• Topping: None/Heat-Away.
  • Backing: Tear-away
  • Needle: 12 Titanium, Sharp, Micro fiber
  • Hoop: Yes / Can baste: Yes / Suggest basting: No

Velvet / Raised Nap

Velvet can be difficult, but yields wonderful results! Like other fabrics with a pile, the stitches can be pulled down into the fabric resulting in a loss of design detail. Because of this, velvet requires a topping, but be careful in deciding which one to use. Some velvets are dry-clean only, others don’t like heat. Always test your process first! Note that hooping velvet will damage the fabric. If the pile is really high, you can use an electric razor and shave it down to an embroider-able height.

  • Topping: Heat or water-soluble
  • Backing: Cut-away or Tear-away
  • Needle:12 Embroidery
  • Hoop: No / Can baste: Yes / Suggest basting: Yes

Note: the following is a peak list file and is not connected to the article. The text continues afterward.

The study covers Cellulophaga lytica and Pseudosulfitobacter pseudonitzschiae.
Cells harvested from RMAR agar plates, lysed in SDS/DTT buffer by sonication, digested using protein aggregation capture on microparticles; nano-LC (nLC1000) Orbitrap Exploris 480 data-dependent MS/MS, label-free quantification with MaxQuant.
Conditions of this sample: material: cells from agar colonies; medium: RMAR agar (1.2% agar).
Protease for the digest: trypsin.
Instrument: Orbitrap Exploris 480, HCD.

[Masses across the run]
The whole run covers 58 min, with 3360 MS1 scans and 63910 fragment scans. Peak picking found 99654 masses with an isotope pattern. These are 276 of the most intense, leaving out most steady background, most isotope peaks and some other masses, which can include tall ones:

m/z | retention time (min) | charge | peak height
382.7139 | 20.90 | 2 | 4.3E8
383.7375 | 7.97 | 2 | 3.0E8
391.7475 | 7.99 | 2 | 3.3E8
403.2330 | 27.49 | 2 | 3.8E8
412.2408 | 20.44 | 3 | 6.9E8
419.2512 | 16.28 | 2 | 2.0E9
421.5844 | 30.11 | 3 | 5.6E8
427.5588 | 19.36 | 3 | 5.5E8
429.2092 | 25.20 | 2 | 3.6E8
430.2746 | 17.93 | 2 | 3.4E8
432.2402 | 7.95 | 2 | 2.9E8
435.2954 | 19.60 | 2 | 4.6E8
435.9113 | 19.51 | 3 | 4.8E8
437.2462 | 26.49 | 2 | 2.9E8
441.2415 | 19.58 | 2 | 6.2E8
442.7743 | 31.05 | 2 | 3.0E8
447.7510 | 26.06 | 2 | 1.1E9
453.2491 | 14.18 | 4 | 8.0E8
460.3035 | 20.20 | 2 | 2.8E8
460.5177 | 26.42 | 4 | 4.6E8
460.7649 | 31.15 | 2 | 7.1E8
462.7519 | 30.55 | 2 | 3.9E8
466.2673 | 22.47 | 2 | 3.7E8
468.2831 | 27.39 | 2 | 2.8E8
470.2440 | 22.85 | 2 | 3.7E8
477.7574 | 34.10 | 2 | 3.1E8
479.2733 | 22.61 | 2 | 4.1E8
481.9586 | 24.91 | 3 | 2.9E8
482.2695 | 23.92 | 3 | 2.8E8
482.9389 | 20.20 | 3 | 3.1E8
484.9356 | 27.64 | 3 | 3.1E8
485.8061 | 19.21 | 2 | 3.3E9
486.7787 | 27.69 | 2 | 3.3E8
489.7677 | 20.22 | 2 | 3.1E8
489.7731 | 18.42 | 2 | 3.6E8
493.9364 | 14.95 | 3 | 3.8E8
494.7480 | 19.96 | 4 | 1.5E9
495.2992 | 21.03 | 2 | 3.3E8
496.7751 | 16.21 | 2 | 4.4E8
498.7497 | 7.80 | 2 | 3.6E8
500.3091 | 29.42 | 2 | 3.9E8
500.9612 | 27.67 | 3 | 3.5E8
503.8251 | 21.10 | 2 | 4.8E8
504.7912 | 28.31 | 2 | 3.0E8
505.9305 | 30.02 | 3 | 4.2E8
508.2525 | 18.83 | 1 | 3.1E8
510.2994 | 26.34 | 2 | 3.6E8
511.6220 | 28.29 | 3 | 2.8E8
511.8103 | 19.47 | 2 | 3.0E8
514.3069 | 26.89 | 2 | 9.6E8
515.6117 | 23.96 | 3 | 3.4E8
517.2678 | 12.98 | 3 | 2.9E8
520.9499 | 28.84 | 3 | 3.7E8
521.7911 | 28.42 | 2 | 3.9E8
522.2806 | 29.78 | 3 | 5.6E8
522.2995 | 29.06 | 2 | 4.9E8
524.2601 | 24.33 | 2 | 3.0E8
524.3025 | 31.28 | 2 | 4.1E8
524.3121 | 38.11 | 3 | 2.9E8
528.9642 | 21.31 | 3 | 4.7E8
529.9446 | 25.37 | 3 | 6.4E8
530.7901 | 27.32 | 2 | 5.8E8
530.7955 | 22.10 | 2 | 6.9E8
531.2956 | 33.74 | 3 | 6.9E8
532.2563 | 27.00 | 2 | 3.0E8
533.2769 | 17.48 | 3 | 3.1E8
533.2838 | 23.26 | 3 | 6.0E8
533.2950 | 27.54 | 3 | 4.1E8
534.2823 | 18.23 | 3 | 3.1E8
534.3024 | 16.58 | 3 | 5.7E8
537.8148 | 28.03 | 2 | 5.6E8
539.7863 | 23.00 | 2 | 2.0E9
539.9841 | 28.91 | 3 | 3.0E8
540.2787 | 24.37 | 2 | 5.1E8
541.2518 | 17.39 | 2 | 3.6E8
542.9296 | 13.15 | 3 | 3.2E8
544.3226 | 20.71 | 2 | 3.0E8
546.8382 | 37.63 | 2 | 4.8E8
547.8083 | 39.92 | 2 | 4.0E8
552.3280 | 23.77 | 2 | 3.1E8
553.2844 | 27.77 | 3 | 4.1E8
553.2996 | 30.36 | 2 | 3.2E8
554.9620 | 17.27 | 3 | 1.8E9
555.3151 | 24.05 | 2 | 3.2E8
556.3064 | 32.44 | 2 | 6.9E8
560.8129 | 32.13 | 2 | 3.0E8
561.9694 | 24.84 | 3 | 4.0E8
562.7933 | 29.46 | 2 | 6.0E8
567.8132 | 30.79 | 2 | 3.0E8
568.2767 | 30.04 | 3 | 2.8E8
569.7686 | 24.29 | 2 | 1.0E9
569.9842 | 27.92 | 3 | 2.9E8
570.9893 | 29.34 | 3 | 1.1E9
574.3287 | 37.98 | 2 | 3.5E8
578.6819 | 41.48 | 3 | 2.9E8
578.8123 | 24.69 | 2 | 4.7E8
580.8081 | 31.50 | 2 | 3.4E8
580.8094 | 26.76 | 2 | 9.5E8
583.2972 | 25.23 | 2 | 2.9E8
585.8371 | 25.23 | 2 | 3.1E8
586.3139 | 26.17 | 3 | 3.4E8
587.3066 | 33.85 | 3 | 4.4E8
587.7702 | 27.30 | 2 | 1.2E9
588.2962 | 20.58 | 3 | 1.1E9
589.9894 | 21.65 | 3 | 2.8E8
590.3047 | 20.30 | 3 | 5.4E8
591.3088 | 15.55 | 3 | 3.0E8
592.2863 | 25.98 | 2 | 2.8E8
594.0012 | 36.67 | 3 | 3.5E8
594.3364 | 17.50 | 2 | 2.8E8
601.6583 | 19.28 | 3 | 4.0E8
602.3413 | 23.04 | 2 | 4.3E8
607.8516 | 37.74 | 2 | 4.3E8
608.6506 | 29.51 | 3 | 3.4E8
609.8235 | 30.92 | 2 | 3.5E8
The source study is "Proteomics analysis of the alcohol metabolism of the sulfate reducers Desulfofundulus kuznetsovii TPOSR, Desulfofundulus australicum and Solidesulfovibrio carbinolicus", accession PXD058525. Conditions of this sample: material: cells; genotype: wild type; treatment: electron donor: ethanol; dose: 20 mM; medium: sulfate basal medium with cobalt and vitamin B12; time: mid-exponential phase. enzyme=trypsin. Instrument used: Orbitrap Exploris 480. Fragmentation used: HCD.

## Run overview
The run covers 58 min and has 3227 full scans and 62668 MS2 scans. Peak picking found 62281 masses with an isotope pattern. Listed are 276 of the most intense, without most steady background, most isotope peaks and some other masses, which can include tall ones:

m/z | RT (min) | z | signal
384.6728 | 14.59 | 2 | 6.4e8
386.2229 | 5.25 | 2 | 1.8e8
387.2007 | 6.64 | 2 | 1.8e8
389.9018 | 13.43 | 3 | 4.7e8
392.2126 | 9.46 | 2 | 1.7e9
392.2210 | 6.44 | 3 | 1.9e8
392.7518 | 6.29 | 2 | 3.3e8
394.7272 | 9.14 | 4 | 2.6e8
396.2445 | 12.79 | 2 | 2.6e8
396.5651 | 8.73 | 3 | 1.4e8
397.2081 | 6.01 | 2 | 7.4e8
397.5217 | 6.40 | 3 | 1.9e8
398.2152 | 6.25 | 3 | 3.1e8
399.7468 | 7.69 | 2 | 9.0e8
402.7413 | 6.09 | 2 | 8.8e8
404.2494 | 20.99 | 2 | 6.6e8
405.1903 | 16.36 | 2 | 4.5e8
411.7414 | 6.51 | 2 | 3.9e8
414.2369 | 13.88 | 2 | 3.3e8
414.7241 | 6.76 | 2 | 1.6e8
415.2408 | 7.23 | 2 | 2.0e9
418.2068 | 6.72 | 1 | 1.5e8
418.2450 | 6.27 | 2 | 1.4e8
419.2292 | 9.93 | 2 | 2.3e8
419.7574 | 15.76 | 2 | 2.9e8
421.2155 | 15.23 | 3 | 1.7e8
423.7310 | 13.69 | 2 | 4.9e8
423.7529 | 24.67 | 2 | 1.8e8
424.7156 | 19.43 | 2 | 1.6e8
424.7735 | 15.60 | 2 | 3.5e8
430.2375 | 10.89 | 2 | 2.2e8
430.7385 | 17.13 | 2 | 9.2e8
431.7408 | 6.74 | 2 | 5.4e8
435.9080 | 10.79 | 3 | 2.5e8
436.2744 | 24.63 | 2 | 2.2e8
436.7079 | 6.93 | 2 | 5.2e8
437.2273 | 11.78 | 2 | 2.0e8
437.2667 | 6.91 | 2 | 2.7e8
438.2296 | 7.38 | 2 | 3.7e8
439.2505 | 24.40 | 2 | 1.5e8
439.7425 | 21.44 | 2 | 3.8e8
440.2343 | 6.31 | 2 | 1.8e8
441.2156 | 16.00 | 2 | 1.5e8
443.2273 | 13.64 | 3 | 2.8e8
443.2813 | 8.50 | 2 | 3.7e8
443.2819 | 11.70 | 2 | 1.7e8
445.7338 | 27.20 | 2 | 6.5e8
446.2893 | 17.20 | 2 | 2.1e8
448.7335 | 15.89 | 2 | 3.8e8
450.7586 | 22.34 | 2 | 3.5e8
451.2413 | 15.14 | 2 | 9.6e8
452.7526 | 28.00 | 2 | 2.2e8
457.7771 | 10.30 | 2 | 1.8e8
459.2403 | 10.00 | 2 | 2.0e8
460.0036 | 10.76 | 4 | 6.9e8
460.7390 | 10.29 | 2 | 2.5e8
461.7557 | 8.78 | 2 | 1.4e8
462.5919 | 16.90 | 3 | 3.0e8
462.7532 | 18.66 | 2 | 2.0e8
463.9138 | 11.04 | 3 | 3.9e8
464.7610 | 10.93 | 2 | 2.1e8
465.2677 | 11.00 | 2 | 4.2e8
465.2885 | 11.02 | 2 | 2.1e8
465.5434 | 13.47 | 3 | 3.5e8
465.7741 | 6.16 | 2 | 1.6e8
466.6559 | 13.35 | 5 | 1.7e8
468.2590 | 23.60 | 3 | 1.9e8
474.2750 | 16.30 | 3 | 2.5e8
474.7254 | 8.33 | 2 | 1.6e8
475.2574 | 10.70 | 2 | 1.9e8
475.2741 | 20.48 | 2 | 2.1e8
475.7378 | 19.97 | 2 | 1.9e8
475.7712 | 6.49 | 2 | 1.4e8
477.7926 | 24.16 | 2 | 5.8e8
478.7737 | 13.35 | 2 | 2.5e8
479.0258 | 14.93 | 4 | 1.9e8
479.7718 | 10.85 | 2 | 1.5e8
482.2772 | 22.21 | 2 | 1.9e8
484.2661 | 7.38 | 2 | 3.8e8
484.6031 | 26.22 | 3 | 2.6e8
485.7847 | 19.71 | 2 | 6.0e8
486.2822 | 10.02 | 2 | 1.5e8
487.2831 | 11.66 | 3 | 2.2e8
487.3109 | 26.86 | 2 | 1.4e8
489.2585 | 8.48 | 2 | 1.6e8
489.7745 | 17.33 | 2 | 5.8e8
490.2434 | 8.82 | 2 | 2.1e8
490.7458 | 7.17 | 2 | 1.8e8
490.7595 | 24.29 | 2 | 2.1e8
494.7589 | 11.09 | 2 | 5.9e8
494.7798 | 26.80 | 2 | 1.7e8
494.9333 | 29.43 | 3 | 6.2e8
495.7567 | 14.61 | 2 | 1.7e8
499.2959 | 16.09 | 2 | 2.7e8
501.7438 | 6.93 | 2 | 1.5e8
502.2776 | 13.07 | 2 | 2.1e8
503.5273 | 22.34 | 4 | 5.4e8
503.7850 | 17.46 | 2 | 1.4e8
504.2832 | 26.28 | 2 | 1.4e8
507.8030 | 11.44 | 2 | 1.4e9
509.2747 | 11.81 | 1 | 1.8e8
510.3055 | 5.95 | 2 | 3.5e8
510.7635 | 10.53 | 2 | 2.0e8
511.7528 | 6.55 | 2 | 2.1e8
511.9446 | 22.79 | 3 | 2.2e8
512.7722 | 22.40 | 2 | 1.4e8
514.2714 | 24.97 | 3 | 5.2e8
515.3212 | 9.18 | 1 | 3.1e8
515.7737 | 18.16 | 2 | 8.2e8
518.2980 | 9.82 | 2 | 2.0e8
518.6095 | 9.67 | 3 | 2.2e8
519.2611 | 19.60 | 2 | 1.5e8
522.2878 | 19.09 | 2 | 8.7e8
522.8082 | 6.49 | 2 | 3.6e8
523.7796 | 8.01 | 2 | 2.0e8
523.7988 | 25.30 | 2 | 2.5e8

Wool

Wool is wonderful to embroider, but be careful if it has a pile or a stretch. Wools today are blended with many other fabrics, so this will require some attention. Remember that most wool is not washable, so check before selecting your stabilizer.

Some wools can be hooped, and if this is the case, then use a tear-away stabilizer, and tightly hoop both the fabric and the stabilizer together. If your wool cannot be hooped, or if your wool will stretch, then don’t hoop it, rather, stick it.

  • Topping; None
  • Backing: Soft Cut-away or Self-adhesive tear-away
  • Needle:12 Embroidery
  • Hoop: No / Can baste: Yes / Suggest basting: No

Hat, structured

Hats that are structured have stabilizer built-in. You may not have to use much stabilizer, if any. The trouble is hooping; the hat won’t press into the frame easily. There are metal frames made for some machines, and this helps, but it is still difficult. Also, alignment takes practice. We recommend using one of the non-hooping techniques if you don’t have a special frame. Note that if you use a stabilizer with adhesive, try a titanium needle, as the residue from the adhesive will not build up as easily on it.

  • Backing: Self-adhesive tear-away
  • Needle: 14 Titanium or Sharp
  • Hoop: No / Can baste: Yes / Suggest basting: No

Hat, unstructured